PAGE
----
A first of its kind reader on Kashmir titled Resisting Occupation in Kashmir co-edited by Haley Duschinski, Mona Bhan, Ather Zia and Cynthia Mehmood, published by Univerity of Pennsylvania Press, 2018
“The last decade has been a transformative period in Kashmir, the hotly contested and densely militarized border territory located high in the Himalayan mountains between India and Pakistan. Suppressed and unheard, Kashmiri political aspirations were subordinated to larger geopolitical concerns—by opposing governments laying claim to Kashmir, by security experts promoting bilateral peace settlements in the region, and by academic researchers studying the conflict. But since 2008, Kashmiris who grew up in the midst of armed insurgency and counterinsurgency warfare have been deploying new strategies for challenging India’s state and military apparatus and projecting their legal and political claims for freedom from Indian rule to global audiences. Resisting Occupation in Kashmir analyzes the social and legal logic of India’s occupation of Kashmir in relation to colonialism, militarization, power, democracy, and sovereignty. It also traces how Kashmiri youth are drawing on the region’s long history of armed rebellion against Indian domination to reimagine the freedom struggle in the twenty-first century.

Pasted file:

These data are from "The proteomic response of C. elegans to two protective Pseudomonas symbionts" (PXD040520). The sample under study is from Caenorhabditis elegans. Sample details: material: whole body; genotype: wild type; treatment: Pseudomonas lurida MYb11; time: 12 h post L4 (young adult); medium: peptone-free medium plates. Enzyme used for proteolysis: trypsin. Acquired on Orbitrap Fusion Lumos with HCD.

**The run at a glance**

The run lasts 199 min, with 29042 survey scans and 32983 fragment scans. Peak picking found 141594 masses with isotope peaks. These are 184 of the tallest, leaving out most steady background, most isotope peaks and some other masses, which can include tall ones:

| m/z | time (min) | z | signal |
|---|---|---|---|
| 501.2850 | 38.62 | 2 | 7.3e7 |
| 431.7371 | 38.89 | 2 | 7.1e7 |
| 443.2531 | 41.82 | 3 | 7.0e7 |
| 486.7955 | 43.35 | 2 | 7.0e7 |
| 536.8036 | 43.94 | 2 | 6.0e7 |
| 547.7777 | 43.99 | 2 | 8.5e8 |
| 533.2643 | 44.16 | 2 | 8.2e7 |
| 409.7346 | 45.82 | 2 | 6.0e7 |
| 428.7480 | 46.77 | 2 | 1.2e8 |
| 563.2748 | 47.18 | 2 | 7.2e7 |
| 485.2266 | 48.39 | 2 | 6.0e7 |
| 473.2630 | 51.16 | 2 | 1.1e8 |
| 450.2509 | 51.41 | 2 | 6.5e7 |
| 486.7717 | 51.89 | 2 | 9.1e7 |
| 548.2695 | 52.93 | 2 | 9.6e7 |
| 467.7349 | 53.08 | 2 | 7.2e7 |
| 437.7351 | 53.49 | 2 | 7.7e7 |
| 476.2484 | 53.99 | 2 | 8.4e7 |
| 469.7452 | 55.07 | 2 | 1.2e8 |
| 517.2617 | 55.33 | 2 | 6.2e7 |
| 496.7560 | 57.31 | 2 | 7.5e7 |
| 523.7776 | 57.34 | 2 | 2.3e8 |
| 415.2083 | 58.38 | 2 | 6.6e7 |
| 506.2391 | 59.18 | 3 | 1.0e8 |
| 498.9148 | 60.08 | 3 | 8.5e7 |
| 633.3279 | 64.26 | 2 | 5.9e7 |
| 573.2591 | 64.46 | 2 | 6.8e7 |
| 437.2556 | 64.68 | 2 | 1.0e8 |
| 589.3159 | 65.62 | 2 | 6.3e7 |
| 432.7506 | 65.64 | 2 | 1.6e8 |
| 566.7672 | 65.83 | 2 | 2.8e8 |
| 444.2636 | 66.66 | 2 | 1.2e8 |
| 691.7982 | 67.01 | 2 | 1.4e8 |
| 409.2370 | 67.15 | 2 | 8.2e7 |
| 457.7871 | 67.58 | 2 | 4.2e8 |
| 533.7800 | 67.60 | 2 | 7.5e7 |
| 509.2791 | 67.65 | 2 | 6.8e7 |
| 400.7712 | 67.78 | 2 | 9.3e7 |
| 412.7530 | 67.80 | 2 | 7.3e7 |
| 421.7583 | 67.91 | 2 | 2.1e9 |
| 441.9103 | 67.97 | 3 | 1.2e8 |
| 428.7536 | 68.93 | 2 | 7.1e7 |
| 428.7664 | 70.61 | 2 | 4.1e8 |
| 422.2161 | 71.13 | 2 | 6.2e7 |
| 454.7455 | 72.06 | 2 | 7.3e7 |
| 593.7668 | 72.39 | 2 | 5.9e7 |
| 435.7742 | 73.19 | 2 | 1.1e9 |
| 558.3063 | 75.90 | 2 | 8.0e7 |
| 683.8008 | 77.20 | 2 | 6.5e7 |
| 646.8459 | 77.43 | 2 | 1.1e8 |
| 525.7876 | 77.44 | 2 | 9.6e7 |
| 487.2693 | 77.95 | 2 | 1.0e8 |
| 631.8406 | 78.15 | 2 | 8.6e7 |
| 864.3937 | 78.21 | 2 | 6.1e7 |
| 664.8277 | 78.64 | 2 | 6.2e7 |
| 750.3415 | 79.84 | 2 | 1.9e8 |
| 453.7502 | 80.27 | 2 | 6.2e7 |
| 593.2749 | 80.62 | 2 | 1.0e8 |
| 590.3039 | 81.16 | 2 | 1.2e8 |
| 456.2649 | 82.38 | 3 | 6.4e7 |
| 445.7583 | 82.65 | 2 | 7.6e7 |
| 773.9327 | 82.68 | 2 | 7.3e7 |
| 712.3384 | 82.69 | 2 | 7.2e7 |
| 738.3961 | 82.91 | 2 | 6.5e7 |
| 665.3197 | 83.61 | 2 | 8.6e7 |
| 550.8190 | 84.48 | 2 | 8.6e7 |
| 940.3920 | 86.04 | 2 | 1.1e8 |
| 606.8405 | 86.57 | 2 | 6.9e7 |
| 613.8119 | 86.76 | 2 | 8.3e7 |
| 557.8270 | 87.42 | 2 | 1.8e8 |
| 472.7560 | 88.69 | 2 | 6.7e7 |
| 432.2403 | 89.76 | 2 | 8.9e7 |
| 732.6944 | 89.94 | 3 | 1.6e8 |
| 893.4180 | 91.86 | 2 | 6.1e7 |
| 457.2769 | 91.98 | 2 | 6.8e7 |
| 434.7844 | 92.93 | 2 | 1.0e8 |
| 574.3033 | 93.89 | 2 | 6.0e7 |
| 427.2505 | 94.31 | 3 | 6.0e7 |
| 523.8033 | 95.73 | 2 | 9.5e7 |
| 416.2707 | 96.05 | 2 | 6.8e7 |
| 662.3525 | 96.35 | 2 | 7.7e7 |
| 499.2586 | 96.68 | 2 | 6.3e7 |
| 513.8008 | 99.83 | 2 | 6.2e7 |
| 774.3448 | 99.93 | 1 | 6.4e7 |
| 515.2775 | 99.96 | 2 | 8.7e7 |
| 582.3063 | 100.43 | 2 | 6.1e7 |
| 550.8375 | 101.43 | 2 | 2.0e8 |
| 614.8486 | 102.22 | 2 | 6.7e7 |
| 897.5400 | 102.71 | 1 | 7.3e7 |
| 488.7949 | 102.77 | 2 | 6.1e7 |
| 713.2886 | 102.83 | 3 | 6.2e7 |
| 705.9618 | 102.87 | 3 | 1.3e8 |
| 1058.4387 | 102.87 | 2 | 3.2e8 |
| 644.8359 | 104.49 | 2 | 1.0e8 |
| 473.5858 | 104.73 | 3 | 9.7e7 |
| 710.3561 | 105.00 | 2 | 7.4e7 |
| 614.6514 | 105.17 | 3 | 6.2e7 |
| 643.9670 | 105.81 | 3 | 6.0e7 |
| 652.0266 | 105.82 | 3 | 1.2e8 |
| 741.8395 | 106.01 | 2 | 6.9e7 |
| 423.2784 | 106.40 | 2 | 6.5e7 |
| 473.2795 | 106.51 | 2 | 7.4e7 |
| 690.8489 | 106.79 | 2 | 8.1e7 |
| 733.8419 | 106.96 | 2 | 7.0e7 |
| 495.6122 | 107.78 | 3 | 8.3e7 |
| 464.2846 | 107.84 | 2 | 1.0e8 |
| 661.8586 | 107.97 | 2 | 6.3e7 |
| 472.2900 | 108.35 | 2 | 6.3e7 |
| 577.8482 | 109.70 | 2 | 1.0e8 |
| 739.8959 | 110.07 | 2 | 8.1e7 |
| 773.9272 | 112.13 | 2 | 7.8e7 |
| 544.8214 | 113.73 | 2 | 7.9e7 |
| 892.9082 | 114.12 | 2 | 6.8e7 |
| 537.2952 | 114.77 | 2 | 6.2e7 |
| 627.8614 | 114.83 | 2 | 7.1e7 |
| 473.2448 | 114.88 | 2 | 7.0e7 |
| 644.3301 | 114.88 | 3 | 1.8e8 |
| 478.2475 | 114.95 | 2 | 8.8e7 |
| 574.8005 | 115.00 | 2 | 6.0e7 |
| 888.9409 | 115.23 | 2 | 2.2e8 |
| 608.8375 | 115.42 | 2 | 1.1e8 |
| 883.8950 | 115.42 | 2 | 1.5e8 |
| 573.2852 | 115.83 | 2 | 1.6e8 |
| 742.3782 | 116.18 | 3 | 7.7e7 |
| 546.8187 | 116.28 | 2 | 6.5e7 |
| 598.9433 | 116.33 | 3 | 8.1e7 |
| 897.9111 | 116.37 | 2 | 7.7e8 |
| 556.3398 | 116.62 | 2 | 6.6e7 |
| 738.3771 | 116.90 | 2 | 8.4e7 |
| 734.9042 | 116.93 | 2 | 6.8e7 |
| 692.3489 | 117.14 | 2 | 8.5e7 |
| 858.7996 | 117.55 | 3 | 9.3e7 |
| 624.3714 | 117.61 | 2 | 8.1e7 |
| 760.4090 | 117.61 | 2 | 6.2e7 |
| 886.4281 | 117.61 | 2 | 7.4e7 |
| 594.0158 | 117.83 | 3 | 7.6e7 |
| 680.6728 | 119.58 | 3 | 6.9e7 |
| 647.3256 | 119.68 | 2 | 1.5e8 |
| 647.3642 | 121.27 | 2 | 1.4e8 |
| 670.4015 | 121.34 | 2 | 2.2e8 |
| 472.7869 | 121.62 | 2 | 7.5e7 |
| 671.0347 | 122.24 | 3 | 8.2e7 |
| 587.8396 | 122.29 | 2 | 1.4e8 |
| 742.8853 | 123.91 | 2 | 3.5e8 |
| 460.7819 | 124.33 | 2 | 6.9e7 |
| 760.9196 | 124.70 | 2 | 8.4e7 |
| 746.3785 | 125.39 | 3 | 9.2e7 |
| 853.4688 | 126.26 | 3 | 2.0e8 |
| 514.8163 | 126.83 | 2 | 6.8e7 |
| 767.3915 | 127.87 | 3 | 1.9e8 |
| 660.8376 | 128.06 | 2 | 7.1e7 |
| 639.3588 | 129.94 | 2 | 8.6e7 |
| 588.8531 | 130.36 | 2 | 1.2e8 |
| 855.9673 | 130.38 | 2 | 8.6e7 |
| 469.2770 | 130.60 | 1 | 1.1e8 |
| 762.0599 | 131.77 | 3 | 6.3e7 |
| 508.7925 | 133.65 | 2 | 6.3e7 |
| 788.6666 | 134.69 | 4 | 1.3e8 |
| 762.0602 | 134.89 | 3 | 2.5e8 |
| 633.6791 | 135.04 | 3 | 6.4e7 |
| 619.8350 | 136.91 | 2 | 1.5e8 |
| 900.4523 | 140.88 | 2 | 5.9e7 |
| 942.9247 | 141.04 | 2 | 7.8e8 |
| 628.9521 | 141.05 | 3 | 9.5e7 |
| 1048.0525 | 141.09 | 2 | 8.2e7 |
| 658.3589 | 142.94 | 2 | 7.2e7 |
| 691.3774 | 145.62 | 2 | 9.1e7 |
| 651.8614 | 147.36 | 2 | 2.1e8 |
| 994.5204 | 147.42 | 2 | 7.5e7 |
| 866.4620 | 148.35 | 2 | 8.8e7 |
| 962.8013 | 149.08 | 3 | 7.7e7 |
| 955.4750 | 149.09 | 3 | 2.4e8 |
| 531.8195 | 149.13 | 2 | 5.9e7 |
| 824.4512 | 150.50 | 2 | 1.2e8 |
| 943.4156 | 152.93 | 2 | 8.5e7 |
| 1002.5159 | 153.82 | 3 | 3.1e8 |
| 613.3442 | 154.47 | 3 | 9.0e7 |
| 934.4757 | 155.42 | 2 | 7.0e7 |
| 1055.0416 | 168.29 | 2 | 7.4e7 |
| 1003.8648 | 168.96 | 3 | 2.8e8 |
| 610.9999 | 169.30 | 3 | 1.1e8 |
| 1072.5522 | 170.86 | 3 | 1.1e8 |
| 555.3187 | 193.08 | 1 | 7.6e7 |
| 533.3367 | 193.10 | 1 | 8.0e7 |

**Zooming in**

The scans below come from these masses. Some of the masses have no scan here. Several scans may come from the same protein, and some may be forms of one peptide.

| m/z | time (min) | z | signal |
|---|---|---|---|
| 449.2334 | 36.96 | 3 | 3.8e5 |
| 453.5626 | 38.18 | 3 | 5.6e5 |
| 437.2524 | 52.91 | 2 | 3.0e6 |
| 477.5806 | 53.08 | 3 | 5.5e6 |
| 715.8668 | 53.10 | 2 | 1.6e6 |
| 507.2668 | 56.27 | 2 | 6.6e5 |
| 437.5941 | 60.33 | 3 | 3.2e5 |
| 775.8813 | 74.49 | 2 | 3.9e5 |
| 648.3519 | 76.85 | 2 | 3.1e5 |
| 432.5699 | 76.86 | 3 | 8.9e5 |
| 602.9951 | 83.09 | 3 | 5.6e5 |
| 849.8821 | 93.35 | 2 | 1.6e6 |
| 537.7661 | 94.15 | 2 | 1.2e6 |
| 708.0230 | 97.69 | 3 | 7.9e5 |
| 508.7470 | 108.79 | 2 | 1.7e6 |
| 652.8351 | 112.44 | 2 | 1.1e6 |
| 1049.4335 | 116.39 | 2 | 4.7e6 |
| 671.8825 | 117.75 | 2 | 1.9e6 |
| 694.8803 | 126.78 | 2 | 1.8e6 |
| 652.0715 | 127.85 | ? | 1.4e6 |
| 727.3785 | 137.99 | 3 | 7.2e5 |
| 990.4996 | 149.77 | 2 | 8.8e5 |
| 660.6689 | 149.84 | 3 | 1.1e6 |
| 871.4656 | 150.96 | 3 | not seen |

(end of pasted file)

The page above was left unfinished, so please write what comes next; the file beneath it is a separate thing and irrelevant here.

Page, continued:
Resisting Occupation in Kashmir presents new ways of thinking and writing about Kashmir that cross conventional boundaries and point toward alternative ways of conceptualizing the past, present, and future of the region. The volume brings together junior and senior scholars from various disciplinary backgrounds who have conducted extensive fieldwork during the past decade in various regions of Kashmir. The contributors, many of whom were born and raised during the peak of the conflict in the 1990s, offer ethnographically grounded perspectives on contemporary social, legal, and political life in ways that demonstrate the multiplicity of experiences of Kashmiri communities. The essays highlight the ways in which this scholarly orientation—built through collaboration and dialogue across different kinds of borders—offers a new critical approach to Kashmir studies at this transformative and generative moment.
Table of Contents
Chapter 1. Contesting the Law, Contesting the State: Jurisdictional Authority of the Majlis-e-Mushawarat in Kashmir
—Haley Duschinski and Bruce Hoffman
Chapter 2. “In Search of the Aryan Seed”: Race, Religion, and Sexuality in Indian-Occupied Kashmir
Chapter 3. The Killable Kashmiri Body: The Life and Execution of Afzal Guru
Chapter 4. From “Terrorist” to “Terrorized”: How Trauma Became the Language of Suffering in Kashmir
Chapter 5. Sexual Crimes and the Struggle for Justice in Kashmir
Chapter 6. Police Subjectivity in Occupied Kashmir: Reflections on an Account of a Police Officer
Chapter 7. The Contingencies of Everyday Life in Azad Jammu and Kashmir
Chapter 8. Interrogating the Ordinary: Everyday Politics and the Struggle for Azadi in Kashmir
Chapter 9. Epitaphs as Counterhistories: Martyrdom, Commemoration, and the Work of Graveyards in Kashmir
Chapter 10. Perturbations of Violence in Kashmir